I don’t even know what year to attach to this thing. The Godfather was released in 1972; The Godfather: Part II in 1974. In 1977, a chronological version of the two movies, titled The Godfather: A Novel for Television, was aired on network television. Coppola needed the money because Apocalypse Now was having so much trouble. Besides sticking the DeNiro-as-Vito material at the front, and the events that began in 1958 at the end, (with the original movie in the middle), Coppola added some deleted scenes, and edited some material for violence, sex, and language.
That’s not what I just watched. In 1981, a version was released to video that restored the violence (and, of course, removed the commercials). Somehow this version was almost an hour shorter than A Novel. That’s not what I just watched, either.
No, the one I watched was on HBO. It’s got all the violence and sex and cussing. It doesn’t have any commercials. It runs just over seven hours (ten minutes shorter than the 1977 “original”, twenty-eight minutes longer than the video version). I can’t tell what HBO did ... remastered it in HD and 5.1 audio, who knows what else. Of course I had to watch ... I’ve never seen the chronological version, although back in the 70s I did watch Parts I and II in one sitting at a theater. I named those two movies my all-time favorites, and without question, that is how you should introduce yourself to the films. Do not watch the “Saga” or “Epic” or “Novel” until you’ve seen the originals. This re-edit is for the fanatics who can’t get enough of The Godfather.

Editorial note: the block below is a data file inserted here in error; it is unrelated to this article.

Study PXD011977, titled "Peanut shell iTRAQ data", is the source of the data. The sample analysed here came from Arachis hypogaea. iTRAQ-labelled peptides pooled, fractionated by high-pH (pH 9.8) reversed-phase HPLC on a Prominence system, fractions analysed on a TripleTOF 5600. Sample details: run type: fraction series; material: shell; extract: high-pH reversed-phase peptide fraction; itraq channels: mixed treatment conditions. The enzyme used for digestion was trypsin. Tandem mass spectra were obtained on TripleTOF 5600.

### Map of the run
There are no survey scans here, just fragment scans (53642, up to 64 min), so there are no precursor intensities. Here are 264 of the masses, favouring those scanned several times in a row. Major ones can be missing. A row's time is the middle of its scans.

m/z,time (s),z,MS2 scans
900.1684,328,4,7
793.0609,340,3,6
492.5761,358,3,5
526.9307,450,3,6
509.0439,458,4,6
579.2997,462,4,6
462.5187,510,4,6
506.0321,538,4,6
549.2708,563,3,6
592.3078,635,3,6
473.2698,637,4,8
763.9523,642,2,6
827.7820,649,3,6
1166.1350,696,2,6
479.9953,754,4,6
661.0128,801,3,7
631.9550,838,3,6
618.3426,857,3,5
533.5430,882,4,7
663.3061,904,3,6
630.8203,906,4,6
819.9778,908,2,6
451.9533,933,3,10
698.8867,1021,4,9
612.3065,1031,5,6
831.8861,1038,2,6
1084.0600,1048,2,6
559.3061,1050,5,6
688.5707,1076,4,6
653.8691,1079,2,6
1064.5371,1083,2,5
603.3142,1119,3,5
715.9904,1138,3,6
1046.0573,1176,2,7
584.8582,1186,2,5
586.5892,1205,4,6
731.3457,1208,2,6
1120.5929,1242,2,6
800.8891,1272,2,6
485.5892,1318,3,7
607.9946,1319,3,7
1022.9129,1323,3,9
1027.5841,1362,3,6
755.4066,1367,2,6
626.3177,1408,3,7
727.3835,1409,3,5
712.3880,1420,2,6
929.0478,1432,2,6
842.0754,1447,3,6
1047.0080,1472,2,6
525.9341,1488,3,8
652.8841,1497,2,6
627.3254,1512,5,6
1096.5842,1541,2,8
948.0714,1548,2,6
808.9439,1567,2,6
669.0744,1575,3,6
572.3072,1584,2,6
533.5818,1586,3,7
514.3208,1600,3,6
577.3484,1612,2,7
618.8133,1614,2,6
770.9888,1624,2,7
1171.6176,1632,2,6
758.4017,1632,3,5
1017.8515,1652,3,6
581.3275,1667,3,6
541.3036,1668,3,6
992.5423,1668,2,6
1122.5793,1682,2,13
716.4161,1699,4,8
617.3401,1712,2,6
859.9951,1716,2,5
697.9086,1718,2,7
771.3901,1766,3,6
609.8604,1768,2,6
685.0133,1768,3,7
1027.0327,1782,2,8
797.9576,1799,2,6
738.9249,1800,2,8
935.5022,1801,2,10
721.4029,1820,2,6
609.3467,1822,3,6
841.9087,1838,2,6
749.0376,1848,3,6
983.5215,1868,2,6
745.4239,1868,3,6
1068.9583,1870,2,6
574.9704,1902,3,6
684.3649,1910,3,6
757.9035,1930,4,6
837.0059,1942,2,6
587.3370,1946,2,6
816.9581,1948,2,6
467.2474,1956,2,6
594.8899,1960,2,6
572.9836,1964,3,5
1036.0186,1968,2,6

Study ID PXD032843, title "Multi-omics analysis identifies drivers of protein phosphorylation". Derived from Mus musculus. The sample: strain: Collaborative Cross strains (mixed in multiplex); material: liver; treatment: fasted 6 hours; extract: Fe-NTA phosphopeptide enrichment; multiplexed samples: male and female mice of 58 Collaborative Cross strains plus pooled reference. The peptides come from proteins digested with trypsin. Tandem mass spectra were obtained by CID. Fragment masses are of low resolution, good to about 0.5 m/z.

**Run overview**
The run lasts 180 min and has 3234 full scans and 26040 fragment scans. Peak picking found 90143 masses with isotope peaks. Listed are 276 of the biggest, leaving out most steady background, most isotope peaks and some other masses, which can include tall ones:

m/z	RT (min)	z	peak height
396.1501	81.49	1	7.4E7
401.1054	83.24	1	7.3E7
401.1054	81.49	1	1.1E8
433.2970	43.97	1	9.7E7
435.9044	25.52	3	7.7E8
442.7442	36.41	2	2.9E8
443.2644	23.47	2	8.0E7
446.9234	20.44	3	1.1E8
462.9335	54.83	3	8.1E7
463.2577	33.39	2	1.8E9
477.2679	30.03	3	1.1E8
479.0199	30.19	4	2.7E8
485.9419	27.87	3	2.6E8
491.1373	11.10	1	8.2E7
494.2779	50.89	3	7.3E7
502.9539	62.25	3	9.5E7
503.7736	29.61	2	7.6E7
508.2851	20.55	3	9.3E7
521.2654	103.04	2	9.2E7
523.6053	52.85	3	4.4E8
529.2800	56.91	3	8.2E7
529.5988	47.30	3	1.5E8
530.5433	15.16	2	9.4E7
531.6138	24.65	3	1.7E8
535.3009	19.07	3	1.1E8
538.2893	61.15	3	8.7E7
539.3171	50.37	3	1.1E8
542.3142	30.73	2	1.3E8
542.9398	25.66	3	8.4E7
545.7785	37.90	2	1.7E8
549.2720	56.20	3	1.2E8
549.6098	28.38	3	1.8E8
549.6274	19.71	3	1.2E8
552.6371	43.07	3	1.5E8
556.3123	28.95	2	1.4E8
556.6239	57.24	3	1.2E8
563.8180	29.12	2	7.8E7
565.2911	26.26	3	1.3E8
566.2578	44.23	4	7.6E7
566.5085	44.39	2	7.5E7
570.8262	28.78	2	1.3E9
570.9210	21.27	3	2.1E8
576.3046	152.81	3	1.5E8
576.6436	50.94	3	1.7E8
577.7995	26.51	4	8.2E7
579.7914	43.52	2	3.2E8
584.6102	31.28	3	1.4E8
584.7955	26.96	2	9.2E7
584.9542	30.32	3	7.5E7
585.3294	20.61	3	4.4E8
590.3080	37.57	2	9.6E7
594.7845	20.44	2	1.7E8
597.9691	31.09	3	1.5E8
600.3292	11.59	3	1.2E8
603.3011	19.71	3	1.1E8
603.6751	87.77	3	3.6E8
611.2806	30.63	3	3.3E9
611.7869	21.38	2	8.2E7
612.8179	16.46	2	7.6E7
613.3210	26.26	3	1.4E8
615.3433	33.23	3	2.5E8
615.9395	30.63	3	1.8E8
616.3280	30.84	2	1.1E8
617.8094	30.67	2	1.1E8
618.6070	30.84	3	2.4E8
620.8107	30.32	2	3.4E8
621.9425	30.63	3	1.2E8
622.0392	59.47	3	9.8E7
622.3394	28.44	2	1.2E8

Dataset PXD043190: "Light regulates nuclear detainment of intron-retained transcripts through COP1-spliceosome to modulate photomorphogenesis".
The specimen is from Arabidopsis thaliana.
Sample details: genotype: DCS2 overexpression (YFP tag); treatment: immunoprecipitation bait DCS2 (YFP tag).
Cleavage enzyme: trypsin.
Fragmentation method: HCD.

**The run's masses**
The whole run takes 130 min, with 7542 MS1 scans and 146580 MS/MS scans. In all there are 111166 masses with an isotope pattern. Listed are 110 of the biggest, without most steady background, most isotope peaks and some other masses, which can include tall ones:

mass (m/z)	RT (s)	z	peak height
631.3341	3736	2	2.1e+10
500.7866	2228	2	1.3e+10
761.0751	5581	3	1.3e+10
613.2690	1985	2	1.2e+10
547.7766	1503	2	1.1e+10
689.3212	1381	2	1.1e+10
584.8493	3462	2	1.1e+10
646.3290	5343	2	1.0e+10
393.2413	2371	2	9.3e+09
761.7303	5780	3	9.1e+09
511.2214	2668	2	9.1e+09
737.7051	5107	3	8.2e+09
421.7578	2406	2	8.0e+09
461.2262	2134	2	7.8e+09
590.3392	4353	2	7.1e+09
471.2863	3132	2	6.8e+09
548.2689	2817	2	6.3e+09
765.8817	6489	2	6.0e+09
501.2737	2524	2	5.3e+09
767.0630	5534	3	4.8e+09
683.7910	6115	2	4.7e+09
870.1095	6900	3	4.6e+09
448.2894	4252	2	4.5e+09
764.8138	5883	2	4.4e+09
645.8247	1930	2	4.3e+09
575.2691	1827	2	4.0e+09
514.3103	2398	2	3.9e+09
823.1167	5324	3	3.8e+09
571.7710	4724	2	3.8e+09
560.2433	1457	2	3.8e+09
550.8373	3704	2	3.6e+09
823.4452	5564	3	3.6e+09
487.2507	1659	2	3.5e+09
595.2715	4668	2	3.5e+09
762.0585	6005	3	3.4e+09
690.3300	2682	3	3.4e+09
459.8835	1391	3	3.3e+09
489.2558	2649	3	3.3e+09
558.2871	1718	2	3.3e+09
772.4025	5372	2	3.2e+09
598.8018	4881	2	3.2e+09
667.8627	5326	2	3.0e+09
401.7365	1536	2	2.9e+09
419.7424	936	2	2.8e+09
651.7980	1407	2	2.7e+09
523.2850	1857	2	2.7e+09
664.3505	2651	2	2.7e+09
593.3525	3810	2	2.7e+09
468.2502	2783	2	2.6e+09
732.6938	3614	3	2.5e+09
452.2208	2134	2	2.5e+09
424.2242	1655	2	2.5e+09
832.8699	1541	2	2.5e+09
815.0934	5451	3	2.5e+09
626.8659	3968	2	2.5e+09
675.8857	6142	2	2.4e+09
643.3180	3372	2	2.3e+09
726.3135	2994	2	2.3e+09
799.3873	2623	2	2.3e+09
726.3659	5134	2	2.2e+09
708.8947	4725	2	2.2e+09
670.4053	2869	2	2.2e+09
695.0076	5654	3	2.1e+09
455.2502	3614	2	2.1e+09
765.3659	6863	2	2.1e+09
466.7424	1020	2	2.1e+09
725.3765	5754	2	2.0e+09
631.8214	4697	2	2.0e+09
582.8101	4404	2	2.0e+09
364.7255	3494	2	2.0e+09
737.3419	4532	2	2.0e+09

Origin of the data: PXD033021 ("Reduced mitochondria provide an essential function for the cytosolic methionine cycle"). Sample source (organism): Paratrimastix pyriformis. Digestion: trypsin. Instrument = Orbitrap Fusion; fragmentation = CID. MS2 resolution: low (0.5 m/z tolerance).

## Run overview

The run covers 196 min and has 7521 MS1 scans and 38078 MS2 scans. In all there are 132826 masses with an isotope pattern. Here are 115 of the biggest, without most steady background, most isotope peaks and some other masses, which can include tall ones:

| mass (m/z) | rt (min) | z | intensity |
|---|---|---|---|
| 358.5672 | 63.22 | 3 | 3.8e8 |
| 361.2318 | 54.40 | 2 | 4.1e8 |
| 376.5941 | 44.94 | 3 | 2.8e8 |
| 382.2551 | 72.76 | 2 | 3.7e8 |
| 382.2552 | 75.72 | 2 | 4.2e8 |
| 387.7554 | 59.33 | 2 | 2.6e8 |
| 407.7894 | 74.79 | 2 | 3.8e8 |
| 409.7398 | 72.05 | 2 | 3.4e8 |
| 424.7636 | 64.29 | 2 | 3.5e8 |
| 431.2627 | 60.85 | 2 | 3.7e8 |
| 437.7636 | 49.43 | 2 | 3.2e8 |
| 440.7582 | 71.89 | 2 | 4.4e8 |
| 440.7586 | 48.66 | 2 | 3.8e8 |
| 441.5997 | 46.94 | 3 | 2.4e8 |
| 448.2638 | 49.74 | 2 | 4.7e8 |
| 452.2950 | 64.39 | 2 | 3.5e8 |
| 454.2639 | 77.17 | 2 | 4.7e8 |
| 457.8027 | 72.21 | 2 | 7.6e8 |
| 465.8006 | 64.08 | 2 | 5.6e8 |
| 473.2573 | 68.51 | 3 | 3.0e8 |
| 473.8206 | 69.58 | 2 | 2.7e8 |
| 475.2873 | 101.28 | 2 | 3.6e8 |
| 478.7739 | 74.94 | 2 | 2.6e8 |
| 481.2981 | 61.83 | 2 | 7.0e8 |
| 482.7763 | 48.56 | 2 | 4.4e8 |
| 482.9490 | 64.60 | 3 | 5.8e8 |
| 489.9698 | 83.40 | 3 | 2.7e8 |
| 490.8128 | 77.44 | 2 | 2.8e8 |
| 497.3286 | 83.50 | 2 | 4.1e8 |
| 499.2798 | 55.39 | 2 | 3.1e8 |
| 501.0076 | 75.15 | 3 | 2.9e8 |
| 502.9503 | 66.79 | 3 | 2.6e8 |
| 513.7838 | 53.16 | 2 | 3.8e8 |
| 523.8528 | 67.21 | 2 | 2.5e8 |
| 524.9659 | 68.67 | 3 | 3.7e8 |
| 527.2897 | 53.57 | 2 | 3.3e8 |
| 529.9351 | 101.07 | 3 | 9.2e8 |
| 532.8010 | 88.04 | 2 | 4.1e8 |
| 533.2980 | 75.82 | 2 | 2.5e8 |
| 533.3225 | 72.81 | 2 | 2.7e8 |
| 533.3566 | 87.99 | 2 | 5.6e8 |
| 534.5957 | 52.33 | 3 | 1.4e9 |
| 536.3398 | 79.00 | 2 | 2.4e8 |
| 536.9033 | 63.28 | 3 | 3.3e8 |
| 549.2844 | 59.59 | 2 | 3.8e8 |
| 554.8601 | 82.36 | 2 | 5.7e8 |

The added scenes are a bit startling if you’ve seen the movies a lot of times ... you don’t expect them. And they don’t really add much ... you can see why they were cut in the first place, although they aren’t bad. What really matters is the reframing of the narrative onto a chronological timeline, and this is occasionally quite bizarre.
When Part II came out, we got to see a great actor, Robert DeNiro, creating a character that was clearly believable as the same person who would grow into Marlon Brando’s Don in GF I. When you watch the movies “in order”, though, it appears that Brando is building a character out of what DeNiro has established.
There are admittedly certain pleasures to seeing the story unfold as it would on the calendar. You see the progression of the characters’ lives. But the back-and-forth of the flashback structure in Part II offers insights that, for me, outweigh the narrative comfort food of chronology. By seeing Vito as a young man interspersed with Michael as a man older than his years, we learn by contrast.
Part II broadened the first film ... it gave depth to the story and the characters we had already met. The Epic/Saga/Novel is best appreciated as a seven-hour bonus feature on the Blu-ray disc.